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Data: Upwork and U.S. Census Bureau; Chart: Axios Visuals

After years of U.S. commutes growing longer and longer, the pandemic has kept millions of office road warriors at home — and the financial benefits are significant.

Why it matters: Commuting was costing American workers an increasing amount of time, money and life satisfaction. After a glimpse of life without the daily slog, workers may not want to go back to normal, which could have major effects on cities around the country.

By the numbers: In a survey released Thursday, the freelancing platform Upwork found that those who were working remotely because of COVID-19 were saving an average 49.6 minutes a day because they were no longer commuting.

  • For the majority who commuted by car, staying off the roads has saved $758 million a day in time, fuel and health costs, which adds up to more than $90 billion since mid-March.

Background: This change comes after years of ever-lengthening commutes, which had increased by an average of almost 11 minutes a day since 1980, or two full days a year.

Be smart: Those savings are one reason why many surveys — like this one from the New York Times — have found that most workers are quite satisfied with working from home.

  • "Now that many have seen what it can be like without a commute, I don't anticipate most [workers] are eager to rush back to the office," says Adam Ozimek, Upwork's chief economist.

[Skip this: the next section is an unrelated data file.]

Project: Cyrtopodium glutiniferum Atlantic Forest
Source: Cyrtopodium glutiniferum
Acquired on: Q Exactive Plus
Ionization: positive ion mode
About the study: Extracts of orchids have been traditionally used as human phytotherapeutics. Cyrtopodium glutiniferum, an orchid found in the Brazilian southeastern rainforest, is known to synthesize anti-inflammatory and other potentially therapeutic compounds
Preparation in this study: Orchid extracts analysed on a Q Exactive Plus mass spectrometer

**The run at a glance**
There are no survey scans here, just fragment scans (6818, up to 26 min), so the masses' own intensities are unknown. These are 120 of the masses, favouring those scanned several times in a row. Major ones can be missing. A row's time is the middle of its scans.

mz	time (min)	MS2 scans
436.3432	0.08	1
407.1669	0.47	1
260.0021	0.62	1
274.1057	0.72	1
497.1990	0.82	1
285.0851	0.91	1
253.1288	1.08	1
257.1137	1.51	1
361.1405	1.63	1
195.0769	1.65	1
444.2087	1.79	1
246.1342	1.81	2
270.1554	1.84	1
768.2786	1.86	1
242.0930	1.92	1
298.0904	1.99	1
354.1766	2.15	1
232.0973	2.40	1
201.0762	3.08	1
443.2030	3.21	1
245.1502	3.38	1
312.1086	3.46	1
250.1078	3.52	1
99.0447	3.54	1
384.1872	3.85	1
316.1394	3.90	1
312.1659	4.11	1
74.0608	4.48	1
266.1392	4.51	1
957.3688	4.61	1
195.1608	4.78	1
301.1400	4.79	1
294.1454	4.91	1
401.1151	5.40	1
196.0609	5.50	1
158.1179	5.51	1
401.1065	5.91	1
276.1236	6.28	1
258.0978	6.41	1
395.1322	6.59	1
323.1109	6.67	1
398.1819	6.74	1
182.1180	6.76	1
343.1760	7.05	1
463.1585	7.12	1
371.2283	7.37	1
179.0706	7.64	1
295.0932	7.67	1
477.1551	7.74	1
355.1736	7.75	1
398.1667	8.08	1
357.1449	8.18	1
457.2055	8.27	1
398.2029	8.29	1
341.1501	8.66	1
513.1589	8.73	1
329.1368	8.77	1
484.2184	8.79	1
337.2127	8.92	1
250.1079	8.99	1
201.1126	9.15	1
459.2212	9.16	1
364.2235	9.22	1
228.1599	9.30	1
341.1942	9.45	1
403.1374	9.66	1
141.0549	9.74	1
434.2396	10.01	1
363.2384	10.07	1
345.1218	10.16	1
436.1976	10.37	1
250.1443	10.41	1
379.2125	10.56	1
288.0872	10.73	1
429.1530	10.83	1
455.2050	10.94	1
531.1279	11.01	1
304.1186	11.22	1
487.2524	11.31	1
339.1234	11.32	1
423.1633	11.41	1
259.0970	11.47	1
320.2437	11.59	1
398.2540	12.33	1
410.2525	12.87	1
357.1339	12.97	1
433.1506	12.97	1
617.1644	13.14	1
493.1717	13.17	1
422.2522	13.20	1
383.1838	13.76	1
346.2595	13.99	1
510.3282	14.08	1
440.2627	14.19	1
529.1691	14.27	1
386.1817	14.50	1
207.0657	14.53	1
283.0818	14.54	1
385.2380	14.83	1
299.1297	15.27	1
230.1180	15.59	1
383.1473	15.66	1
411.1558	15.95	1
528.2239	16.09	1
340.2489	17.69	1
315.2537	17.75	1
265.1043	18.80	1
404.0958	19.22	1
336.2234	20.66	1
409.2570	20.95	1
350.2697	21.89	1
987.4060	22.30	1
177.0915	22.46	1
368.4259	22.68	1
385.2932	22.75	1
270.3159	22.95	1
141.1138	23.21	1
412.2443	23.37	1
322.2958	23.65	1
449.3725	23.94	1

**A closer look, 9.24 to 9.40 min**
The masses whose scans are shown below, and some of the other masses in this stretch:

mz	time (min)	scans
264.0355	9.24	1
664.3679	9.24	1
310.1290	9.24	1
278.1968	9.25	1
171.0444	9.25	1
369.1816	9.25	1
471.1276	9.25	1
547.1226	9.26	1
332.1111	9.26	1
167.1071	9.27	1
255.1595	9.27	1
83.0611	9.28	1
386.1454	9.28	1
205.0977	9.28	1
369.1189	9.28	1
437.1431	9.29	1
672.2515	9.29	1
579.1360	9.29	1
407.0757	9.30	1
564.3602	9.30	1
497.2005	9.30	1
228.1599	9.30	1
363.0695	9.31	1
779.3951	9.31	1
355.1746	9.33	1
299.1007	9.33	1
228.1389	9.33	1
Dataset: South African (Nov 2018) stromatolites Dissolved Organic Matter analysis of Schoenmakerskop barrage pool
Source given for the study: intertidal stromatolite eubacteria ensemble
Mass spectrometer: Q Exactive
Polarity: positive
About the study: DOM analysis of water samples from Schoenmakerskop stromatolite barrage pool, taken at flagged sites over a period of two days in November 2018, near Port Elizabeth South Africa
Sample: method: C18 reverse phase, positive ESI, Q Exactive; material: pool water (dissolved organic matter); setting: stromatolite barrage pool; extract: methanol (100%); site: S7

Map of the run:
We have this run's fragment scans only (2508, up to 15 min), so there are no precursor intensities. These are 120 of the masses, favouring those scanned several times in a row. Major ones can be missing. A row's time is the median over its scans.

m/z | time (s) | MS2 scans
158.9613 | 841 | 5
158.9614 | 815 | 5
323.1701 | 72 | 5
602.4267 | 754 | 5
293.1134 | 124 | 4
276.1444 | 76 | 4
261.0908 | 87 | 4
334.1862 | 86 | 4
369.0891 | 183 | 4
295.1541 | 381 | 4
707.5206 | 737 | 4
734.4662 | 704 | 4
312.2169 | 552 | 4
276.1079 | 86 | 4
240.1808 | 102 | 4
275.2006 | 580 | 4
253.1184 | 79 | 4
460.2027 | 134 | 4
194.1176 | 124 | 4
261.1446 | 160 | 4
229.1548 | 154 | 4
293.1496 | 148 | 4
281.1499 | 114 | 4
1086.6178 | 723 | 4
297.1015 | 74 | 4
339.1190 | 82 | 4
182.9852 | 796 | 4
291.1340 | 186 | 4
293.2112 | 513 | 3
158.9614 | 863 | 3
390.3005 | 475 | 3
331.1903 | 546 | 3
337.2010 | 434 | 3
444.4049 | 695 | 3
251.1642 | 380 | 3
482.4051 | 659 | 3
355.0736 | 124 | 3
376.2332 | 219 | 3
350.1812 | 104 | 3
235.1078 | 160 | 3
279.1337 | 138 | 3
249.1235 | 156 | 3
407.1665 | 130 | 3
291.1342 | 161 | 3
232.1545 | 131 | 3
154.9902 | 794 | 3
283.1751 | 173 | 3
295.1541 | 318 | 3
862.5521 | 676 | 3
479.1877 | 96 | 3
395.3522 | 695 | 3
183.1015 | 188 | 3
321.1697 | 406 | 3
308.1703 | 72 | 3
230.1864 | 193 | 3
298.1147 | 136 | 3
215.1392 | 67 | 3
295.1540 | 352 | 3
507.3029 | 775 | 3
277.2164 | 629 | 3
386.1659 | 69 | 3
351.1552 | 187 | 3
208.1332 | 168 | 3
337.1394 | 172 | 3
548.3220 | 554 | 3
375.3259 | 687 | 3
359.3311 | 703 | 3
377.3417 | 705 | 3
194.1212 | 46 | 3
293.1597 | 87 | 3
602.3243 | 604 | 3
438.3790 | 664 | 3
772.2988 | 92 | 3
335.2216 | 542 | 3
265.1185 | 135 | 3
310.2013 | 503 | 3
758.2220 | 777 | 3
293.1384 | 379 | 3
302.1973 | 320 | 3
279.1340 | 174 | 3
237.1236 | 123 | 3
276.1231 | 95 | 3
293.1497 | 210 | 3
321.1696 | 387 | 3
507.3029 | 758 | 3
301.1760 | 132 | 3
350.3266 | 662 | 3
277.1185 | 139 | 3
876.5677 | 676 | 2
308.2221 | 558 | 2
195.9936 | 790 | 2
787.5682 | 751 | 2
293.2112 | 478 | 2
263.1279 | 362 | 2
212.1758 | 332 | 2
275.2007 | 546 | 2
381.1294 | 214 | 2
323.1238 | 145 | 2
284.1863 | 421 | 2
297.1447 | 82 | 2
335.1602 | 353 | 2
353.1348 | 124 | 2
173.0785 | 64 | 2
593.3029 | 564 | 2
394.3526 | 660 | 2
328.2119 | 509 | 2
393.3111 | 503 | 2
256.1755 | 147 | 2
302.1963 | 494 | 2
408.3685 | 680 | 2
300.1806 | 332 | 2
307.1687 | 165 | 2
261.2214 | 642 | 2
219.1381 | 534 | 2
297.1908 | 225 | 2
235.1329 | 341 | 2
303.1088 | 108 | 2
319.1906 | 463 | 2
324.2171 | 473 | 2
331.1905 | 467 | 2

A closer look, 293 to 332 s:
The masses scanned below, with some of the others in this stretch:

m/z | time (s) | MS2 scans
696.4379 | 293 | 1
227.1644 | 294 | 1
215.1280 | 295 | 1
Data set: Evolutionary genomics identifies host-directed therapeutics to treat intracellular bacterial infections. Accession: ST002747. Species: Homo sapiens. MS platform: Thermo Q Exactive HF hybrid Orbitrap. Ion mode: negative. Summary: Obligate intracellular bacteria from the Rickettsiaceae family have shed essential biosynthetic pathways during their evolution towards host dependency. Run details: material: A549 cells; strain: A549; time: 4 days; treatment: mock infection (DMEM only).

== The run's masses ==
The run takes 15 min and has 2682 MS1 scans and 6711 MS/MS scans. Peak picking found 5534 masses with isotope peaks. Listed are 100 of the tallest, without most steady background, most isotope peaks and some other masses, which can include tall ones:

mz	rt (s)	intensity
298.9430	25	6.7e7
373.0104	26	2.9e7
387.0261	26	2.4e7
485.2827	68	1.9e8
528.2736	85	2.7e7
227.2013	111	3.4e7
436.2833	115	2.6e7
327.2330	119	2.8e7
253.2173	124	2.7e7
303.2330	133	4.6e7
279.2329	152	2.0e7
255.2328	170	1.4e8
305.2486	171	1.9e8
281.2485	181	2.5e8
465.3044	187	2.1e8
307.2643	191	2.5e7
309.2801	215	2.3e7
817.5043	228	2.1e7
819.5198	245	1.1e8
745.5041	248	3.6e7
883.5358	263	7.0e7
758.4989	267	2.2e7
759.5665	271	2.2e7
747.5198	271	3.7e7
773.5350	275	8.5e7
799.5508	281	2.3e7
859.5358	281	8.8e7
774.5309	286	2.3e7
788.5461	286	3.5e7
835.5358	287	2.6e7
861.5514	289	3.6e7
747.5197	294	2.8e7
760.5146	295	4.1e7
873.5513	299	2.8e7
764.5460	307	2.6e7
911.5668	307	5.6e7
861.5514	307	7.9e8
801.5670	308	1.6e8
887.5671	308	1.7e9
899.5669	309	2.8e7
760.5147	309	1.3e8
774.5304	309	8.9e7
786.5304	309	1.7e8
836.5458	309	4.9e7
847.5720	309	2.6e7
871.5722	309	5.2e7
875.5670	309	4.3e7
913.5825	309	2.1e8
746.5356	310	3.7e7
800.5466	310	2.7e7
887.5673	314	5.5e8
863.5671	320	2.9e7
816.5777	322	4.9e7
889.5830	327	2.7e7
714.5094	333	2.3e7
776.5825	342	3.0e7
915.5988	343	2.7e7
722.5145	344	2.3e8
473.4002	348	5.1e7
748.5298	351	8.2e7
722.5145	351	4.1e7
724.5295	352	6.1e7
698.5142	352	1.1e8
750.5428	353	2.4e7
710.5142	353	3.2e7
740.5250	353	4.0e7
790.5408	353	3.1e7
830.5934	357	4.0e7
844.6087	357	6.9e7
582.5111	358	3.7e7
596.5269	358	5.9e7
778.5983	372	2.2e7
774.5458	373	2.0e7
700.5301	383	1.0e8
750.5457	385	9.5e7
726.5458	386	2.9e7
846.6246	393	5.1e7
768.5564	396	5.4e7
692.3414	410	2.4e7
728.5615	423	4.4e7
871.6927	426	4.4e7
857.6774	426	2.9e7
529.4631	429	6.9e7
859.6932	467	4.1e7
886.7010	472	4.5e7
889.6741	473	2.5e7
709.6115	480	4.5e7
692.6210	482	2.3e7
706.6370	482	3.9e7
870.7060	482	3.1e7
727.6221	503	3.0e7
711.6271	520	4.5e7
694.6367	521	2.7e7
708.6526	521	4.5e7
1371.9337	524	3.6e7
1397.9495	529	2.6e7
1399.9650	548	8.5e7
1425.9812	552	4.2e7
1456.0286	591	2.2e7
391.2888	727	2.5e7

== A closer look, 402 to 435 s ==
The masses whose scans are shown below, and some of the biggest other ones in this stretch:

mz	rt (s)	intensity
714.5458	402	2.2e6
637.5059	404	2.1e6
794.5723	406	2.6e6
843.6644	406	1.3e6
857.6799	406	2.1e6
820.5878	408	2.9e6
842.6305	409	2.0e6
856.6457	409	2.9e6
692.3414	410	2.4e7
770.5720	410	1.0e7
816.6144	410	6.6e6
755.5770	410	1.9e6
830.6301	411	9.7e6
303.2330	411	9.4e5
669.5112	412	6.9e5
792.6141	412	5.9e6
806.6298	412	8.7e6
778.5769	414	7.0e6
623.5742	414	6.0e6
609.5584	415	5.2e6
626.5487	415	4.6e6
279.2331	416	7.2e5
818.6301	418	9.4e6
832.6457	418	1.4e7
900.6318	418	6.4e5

• While workers in outer-orbit bedroom communities like East Stroudsburg, Pa., have saved the most time, Ozimek sees expensive housing areas like the New York and San Francisco metros — which also average long commutes — being hit hardest by the remote work shift.

The bottom line: If workers can save time and companies can save money by abandoning the central workplace, offices may not be coming back soon.

Go deeper

Erica Pandey, author of @Work
Nov 24, 2020 - Economy & Business

$10,000 to telework from Tulsa

Tulsa, Oklahoma, at sunrise. Photo: Jumping Rocks/Universal Images Group via Getty Images

If you're going to be working remotely for the foreseeable future and want to save some money on rent, you could move to Tulsa — and get paid $10,000 to do so.

Why it matters: Tulsa Remote — the Kaiser Family Foundation-funded program that's offering this perk to teleworkers — is a prime example of smaller cities attempting to leverage remote work to draw in talented professionals from the big, coastal metros.

Trump impeachment trial to start week of Feb. 8, Schumer says

Senate Majority Leader Chuck Schumer. Photo: The Washington Post via Getty

The Senate will begin former President Trump's impeachment trial the week of Feb. 8, Majority Leader Chuck Schumer announced Friday on the Senate floor.

The state of play: Schumer announced the schedule after reaching an agreement with Republicans. The House will transmit the article of impeachment against the former president late Monday.

1 hour ago - Health

CDC extends interval between COVID vaccine doses for exceptional cases

Photo: Joseph Prezioso/AFP via Getty

Patients can space out the two doses of the coronavirus vaccine by up to six weeks if it’s "not feasible" to follow the shorter recommended window, according to updated guidance from the Centers for Disease and Control and Prevention.

Driving the news: With the prospect of vaccine shortages and a low likelihood that supply will expand before April, the latest changes could provide a path to vaccinate more Americans — a top priority for President Biden.